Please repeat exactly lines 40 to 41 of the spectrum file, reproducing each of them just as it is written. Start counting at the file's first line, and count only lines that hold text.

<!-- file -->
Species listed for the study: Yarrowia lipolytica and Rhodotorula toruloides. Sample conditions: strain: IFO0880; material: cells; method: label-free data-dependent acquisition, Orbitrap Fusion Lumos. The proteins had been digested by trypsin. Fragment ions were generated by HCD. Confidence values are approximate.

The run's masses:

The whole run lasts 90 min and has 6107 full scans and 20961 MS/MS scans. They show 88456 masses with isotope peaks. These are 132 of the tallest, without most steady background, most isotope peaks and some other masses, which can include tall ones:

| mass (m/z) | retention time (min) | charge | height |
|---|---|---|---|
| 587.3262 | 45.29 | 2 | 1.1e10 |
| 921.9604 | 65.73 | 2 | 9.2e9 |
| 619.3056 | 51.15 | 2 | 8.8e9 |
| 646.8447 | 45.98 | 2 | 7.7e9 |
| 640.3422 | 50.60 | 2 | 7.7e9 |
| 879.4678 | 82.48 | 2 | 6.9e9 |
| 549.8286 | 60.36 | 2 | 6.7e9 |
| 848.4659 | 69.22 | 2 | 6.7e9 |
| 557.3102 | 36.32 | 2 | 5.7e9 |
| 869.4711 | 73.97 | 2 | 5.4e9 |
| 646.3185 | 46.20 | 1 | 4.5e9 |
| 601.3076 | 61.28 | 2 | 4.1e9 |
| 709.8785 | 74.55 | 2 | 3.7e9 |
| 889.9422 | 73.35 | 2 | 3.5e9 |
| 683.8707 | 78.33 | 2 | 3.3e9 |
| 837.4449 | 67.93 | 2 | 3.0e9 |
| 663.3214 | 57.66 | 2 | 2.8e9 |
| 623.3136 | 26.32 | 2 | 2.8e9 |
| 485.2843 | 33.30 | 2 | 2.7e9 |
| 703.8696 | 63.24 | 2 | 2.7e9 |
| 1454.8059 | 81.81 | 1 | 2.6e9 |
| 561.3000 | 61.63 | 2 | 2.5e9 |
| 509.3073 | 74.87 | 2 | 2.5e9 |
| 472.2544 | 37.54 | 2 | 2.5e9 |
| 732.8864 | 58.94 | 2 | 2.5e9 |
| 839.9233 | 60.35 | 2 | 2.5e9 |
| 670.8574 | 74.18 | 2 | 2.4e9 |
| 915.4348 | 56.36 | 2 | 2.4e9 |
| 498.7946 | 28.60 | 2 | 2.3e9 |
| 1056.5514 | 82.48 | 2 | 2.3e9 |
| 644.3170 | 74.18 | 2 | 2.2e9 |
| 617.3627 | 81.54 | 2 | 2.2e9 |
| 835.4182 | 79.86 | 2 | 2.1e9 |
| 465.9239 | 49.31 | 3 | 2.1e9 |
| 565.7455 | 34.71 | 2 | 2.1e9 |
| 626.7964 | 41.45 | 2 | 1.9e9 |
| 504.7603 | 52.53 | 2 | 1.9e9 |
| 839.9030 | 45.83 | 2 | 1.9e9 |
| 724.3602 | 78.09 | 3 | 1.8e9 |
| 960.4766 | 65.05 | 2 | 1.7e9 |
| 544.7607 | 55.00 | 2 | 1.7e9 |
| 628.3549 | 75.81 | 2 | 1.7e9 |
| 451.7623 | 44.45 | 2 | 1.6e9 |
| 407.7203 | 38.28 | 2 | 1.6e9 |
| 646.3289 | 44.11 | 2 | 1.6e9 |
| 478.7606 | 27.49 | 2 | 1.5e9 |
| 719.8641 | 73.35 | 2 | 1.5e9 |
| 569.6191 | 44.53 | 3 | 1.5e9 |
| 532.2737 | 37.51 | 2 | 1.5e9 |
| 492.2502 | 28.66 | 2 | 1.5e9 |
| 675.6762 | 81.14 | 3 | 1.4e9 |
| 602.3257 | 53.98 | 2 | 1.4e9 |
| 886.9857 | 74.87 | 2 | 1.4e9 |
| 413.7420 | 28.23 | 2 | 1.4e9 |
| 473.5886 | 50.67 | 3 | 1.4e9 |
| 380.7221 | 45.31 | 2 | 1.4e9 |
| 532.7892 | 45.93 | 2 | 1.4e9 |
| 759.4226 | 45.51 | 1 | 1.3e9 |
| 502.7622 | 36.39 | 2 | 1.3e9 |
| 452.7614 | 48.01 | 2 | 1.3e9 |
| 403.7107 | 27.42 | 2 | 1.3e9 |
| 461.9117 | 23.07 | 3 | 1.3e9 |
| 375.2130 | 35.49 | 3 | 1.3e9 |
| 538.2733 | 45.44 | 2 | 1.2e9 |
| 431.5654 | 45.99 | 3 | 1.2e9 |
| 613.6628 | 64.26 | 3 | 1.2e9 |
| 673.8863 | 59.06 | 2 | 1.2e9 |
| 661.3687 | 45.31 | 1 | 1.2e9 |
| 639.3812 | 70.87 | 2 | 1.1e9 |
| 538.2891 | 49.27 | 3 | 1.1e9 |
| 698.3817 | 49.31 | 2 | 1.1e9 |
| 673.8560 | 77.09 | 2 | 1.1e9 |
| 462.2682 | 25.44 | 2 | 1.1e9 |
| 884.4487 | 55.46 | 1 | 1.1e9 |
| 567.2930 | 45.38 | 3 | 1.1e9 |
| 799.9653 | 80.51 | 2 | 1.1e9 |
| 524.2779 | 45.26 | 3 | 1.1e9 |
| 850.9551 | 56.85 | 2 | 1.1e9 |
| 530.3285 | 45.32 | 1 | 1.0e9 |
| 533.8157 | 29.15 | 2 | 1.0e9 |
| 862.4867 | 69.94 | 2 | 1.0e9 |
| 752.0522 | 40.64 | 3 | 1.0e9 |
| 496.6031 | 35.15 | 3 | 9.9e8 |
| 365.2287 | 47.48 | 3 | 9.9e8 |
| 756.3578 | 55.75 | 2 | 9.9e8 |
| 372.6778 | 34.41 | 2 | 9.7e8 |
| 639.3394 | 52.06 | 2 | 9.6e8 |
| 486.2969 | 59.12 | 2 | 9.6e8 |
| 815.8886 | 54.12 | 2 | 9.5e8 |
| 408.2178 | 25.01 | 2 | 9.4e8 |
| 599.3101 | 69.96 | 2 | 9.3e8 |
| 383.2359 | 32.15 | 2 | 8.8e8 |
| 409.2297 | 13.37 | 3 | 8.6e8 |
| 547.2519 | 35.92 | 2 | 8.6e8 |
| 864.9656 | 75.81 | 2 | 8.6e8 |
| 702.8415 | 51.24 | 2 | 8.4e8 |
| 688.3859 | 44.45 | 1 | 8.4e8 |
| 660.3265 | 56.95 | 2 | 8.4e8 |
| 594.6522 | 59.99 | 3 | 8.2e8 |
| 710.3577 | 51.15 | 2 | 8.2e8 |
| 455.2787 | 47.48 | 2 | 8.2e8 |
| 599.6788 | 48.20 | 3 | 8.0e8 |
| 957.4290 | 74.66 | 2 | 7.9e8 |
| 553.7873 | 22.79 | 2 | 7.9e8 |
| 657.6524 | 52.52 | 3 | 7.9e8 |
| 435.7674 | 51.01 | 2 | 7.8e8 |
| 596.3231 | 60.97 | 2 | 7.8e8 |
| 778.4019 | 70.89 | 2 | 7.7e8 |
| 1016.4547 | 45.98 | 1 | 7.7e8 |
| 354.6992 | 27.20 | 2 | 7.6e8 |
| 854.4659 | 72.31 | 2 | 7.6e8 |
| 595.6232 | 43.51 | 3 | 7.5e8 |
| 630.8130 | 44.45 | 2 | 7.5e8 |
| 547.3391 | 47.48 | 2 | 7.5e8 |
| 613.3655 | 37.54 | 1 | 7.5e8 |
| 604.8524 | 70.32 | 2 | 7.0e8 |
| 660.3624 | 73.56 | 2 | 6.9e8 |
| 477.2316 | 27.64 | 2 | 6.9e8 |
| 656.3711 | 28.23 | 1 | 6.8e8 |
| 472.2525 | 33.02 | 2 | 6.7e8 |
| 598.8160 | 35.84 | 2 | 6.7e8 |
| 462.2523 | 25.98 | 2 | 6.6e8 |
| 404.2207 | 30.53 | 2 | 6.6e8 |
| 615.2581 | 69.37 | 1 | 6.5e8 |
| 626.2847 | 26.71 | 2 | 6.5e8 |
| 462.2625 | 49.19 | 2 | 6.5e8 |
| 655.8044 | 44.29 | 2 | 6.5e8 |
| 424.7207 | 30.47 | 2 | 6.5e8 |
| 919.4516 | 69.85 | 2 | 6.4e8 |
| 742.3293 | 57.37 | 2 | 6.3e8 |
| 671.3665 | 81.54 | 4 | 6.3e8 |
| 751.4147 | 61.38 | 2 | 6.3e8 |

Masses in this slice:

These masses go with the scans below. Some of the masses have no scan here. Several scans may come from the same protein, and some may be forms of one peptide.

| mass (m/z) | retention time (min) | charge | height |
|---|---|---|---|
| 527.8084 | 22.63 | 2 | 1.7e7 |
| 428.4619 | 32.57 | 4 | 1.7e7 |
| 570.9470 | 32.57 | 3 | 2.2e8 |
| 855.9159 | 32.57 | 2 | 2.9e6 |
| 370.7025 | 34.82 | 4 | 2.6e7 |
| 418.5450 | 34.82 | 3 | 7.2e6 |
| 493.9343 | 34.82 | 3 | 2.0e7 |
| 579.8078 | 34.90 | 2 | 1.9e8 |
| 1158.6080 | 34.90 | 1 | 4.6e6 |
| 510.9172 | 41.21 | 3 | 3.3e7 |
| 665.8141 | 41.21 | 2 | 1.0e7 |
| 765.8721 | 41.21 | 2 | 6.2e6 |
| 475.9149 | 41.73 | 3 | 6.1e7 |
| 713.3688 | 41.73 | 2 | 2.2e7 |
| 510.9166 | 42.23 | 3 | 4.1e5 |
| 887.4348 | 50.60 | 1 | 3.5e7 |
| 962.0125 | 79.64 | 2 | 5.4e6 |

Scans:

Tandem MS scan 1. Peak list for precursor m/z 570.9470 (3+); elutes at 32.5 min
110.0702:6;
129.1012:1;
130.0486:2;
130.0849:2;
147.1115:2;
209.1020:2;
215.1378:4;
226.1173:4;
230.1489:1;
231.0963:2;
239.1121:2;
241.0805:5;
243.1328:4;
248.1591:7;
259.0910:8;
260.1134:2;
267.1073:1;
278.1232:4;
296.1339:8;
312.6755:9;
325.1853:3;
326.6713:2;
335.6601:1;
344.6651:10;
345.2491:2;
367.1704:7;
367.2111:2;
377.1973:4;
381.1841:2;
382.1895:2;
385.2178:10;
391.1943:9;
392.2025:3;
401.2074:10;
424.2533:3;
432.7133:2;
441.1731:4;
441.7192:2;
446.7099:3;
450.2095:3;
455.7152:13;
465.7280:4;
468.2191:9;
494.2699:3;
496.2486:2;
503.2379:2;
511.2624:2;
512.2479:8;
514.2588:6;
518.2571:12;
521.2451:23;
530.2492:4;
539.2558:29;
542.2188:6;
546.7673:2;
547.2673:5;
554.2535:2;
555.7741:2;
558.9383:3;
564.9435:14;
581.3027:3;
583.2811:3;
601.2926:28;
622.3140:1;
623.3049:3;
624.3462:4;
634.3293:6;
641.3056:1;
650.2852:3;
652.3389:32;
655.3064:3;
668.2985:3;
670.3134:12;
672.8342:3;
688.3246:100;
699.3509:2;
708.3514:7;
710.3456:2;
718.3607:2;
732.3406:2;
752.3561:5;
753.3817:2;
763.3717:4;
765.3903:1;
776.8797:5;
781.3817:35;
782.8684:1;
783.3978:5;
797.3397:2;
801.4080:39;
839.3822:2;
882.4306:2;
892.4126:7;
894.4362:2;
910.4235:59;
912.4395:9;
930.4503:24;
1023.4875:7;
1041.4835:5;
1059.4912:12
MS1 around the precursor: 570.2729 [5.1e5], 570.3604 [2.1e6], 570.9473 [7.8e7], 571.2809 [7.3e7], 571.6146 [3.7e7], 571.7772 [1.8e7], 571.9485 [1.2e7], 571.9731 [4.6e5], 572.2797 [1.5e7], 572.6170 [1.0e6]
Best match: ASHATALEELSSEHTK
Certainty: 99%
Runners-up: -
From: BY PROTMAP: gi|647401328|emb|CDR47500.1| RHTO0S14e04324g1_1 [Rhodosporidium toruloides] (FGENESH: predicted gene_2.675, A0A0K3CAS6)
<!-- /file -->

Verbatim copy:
| 565.7455 | 34.71 | 2 | 2.1e9 |
| 626.7964 | 41.45 | 2 | 1.9e9 |